• Semi-final exit is no surprise

    The result as well as the quality of the Proteas’ performance in the World Cup semi-final was not entirely unexpected.

    The South African ODI side are not the best in the world. Of course, we’ve known this for some time.

    The Proteas have been woefully inconsistent in this format over the past four years. They were thrashed by Australia in Australia last November, and fared little better in the World Cup warm-up games against New Zealand and Sri Lanka.

    There is a good reason why they weren’t handed the favourites tag in the buildup to the 2015 tournament. That reason has been made clearer and clearer as the competition has progressed. South Africa, in their current guise, are simply not good enough to win the World Cup.

    What is the expectation of a team that loses four of their five matches in Australia just a month out from a World Cup tournament that will be staged in the same country? What is the expectation of a side that bullies Zimbabwe, Ireland, the West Indies, and the United Arab Emirates, but loses their two biggest pool games against India and Pakistan?

    So many South Africans will be disappointed following the semi-final defeat to New Zealand. But does that failure equate to those of recent tournaments? In terms of form and personnel, was the class of 2015 ever in a position to go as far as the 2011 team?

    I don’t think so, and my opinion is largely based on what I have witnessed in terms of South Africa’s performances in the lead up to, and at, the 2015 World Cup.

    I can understand why AB de Villiers felt that 2015 would be different, that this team had a chance of claiming the elusive trophy. The best batsman in the world has been full value for his title at this tournament. He amassed 482 runs in eight matches, and the spirit and determination with which he played at this tournament will long be remembered.

    Perhaps De Villiers realised the truth from an early stage, that’s the Proteas’ slim chances of winning the 2015 title hinged largely on his own individual performances. De Villiers strikes one as the type of character who would take on that challenge, who would aim to carry his team all the way. And to be fair, it was De Villiers’s brilliance that nearly earned South Africa a place in the World Cup final.

    But these global tournaments are about more than individual contributions and one or two superhuman feats. The team that wins is usually exactly that, a team.

    The batsmen complement each other, the bowlers complement each other, and there is a balance between batsmen and bowlers. It is something South Africa have struggled to get right in recent years, and is one of the primary reasons why they never stood a strong chance of winning the 2015 World Cup.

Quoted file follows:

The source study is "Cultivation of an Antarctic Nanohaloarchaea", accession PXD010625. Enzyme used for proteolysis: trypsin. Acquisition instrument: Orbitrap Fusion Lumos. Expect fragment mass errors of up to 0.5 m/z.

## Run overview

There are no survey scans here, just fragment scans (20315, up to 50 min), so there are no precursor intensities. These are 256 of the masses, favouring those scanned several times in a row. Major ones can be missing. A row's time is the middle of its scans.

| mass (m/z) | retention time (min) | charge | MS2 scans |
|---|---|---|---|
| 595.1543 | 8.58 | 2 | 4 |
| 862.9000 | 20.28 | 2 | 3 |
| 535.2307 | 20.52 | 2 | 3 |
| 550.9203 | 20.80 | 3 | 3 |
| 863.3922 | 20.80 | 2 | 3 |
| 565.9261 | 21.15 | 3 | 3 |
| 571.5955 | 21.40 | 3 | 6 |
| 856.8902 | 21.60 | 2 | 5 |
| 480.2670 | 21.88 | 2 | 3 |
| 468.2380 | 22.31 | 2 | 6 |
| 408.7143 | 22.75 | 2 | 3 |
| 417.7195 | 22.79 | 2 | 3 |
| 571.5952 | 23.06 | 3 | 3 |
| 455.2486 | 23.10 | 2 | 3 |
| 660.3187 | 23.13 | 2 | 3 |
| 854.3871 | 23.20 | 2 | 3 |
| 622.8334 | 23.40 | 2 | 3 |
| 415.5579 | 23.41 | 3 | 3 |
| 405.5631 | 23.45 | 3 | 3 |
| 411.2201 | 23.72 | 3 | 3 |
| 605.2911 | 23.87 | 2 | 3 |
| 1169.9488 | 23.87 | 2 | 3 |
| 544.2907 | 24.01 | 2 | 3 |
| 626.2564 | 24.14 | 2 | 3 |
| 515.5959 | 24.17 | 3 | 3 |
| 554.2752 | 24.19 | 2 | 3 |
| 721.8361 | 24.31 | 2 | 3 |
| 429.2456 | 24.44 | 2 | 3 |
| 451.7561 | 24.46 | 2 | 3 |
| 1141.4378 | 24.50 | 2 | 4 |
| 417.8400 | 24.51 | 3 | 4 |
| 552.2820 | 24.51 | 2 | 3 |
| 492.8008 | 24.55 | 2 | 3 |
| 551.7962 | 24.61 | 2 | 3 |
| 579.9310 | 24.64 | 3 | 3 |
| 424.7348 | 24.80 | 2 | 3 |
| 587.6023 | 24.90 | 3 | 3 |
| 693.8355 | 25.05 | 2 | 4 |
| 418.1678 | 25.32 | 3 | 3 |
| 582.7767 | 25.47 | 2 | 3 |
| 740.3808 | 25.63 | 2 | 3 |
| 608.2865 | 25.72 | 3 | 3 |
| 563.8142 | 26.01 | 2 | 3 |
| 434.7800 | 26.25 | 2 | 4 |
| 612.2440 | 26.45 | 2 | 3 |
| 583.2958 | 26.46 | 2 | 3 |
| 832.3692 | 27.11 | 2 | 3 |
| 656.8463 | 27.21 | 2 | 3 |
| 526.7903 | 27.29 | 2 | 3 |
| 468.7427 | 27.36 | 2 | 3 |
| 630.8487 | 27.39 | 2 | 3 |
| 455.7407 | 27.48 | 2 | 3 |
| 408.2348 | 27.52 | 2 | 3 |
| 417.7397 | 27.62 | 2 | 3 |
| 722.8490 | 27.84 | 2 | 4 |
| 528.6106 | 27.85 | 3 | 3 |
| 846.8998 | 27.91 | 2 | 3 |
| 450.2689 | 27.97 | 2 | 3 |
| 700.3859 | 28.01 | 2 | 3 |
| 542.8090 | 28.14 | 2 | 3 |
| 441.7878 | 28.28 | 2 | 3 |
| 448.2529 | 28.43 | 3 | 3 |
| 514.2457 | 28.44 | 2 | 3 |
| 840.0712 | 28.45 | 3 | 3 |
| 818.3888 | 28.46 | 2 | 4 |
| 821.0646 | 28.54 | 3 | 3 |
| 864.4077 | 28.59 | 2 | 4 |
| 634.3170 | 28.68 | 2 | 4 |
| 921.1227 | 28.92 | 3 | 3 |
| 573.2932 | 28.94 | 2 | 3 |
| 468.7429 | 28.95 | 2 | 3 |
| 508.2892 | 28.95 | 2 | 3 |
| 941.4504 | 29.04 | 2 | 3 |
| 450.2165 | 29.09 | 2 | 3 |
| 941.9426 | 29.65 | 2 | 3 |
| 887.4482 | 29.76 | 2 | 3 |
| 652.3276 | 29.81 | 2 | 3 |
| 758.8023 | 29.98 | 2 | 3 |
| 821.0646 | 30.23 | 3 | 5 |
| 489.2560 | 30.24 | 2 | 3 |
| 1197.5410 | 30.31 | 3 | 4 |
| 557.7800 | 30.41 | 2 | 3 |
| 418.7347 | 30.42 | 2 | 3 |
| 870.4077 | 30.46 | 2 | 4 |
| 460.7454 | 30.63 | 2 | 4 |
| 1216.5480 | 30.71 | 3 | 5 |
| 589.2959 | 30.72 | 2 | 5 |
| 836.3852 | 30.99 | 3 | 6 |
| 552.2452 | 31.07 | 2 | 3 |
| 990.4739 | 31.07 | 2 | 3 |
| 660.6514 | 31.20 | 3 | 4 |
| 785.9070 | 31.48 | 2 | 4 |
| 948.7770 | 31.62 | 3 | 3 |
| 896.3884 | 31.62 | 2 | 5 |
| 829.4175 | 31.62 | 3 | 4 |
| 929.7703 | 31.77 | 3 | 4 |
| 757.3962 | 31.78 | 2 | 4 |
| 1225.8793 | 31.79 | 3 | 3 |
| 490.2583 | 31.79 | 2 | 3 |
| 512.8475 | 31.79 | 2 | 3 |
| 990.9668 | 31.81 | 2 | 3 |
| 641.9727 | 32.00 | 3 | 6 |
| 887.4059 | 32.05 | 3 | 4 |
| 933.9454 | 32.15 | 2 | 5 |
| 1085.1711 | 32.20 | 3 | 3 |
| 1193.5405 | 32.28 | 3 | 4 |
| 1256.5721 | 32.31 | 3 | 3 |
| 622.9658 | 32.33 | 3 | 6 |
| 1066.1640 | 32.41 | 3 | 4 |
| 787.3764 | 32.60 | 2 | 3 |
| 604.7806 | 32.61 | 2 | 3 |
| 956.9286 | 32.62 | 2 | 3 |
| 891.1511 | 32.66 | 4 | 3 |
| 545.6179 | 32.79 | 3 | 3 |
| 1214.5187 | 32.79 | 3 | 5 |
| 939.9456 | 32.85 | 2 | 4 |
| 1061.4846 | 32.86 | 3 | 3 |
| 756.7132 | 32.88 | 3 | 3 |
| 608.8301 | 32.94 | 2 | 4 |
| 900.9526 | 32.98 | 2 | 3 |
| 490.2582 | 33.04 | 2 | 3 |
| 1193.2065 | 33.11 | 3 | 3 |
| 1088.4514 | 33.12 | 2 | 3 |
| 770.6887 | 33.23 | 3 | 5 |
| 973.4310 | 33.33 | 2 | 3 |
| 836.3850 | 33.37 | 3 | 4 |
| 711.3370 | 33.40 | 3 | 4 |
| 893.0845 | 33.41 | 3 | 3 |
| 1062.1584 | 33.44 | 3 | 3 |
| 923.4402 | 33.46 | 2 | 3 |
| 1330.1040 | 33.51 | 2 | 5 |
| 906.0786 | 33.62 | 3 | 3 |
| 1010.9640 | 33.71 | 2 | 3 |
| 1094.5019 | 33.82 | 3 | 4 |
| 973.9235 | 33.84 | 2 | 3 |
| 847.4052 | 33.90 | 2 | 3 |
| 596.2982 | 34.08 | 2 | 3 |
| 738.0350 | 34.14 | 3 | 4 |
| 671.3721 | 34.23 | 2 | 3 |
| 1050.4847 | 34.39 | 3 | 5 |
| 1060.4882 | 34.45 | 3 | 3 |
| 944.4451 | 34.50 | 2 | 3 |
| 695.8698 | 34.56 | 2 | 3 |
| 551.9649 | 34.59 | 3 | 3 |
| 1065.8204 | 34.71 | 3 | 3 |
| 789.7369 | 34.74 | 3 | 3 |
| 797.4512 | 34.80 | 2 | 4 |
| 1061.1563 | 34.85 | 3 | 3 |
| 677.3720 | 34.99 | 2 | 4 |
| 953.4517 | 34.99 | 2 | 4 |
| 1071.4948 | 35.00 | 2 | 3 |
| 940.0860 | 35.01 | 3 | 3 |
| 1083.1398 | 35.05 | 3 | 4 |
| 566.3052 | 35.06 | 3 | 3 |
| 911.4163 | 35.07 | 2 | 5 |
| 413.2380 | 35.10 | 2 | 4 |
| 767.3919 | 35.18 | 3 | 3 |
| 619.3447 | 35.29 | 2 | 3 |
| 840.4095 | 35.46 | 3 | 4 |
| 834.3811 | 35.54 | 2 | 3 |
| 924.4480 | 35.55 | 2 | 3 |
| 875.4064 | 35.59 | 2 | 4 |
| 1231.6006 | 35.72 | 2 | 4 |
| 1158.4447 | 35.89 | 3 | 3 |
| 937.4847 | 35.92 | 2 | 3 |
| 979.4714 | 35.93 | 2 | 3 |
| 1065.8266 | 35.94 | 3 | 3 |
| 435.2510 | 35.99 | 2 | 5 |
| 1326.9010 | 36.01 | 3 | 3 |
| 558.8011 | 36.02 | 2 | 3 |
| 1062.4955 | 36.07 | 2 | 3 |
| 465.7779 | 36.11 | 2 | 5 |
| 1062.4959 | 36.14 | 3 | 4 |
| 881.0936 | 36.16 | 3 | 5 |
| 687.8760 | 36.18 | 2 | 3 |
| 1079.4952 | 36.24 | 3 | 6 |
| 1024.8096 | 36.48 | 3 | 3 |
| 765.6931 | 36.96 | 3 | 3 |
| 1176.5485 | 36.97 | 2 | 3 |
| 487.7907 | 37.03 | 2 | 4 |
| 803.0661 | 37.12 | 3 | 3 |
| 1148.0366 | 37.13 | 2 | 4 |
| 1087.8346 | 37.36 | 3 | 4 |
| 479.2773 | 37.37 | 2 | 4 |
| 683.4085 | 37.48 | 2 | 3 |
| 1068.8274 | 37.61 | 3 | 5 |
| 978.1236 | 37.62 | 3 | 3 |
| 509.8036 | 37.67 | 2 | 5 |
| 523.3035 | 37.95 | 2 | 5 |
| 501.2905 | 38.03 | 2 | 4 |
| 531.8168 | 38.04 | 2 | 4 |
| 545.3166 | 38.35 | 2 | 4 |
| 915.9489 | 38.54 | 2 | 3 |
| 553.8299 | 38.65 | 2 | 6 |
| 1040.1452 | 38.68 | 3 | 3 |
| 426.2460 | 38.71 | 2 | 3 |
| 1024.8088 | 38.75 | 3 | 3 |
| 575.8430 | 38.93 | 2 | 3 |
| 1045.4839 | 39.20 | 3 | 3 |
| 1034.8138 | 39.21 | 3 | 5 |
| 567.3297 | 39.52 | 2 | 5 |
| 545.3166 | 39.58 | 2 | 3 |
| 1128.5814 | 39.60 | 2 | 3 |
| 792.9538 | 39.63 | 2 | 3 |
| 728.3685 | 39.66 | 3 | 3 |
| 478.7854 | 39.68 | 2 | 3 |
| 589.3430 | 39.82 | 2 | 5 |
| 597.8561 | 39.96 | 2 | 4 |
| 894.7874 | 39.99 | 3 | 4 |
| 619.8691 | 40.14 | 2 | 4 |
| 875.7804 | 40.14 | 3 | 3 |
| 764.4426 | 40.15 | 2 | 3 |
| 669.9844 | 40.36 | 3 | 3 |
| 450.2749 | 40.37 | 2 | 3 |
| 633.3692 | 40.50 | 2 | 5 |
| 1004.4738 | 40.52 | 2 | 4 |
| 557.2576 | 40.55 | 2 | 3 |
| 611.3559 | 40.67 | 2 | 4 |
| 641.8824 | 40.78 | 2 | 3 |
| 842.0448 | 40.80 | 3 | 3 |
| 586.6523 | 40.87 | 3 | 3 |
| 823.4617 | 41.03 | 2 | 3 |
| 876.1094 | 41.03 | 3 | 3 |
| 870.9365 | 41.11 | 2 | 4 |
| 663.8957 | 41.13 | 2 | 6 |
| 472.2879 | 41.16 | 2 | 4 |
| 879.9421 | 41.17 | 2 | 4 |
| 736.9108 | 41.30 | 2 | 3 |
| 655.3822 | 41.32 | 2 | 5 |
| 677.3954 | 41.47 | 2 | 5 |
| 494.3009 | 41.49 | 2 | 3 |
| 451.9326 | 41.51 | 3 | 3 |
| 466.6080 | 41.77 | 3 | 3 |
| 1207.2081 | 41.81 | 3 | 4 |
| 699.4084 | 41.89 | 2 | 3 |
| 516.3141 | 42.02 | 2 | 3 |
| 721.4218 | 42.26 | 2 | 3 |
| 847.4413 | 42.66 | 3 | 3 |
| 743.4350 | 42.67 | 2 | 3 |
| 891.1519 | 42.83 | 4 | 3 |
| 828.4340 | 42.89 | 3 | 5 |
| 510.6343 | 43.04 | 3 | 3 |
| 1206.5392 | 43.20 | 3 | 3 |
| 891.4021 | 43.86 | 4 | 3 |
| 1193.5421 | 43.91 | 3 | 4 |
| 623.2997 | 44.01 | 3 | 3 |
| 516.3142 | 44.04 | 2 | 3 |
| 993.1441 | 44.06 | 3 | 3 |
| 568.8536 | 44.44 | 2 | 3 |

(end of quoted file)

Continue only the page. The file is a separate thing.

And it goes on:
They have leaned too heavily of Hashim Amla and De Villiers in the past, and they have made the mistake of believing that their batting would compensate for a patent bowling weakness. All the talk in the buildup to the global tournament was about the much vaunted top six, the so called best lineup in the world. Interestingly, that top six would let the side down in the big pool matches, where the Proteas were forced to chase rather than set a target.

    The most obvious weakness in South Africa’s game has been their bowling. Even with their best players available, the Proteas have failed to deliver a convincing showing with the ball week in and week out.

    Their lack of depth in this department was exposed in the recent campaign. Kyle Abbott is the exception, and I would agree that his form warranted inclusion ahead of Vernon Philander in the semi-final.

    That said, are Farhaan Behardien and Wayne Parnell really the best South Africa can do in terms of back-up? And if the answer to that question is yes, what does that say about the quality of ODI bowlers at South Africa’s disposal, now and in the near future?

    The Proteas ticked a box when they beat Sri Lanka in the quarter-finals. They’ve shaken the monkey off their backs, and will go into the 2019 World Cup without the need to prove that they can win a play-off. What they will need to prove at that tournament is that they can succeed as a team.

    This Sunday’s World Cup final promises to be cracker. It will take more than one big individual contribution to clinch the contest. The team that fires as a unit will take home the trophy.

    South Africa’s coaches and selectors would do well to take note. If they take this lesson to heart, and proceed to build a team that is more balanced, then we can expect more of the Proteas ODI outfit in the years to come. But if the powers that be continue to steer South Africa down its current course, we shouldn’t expect any further progress in 2019.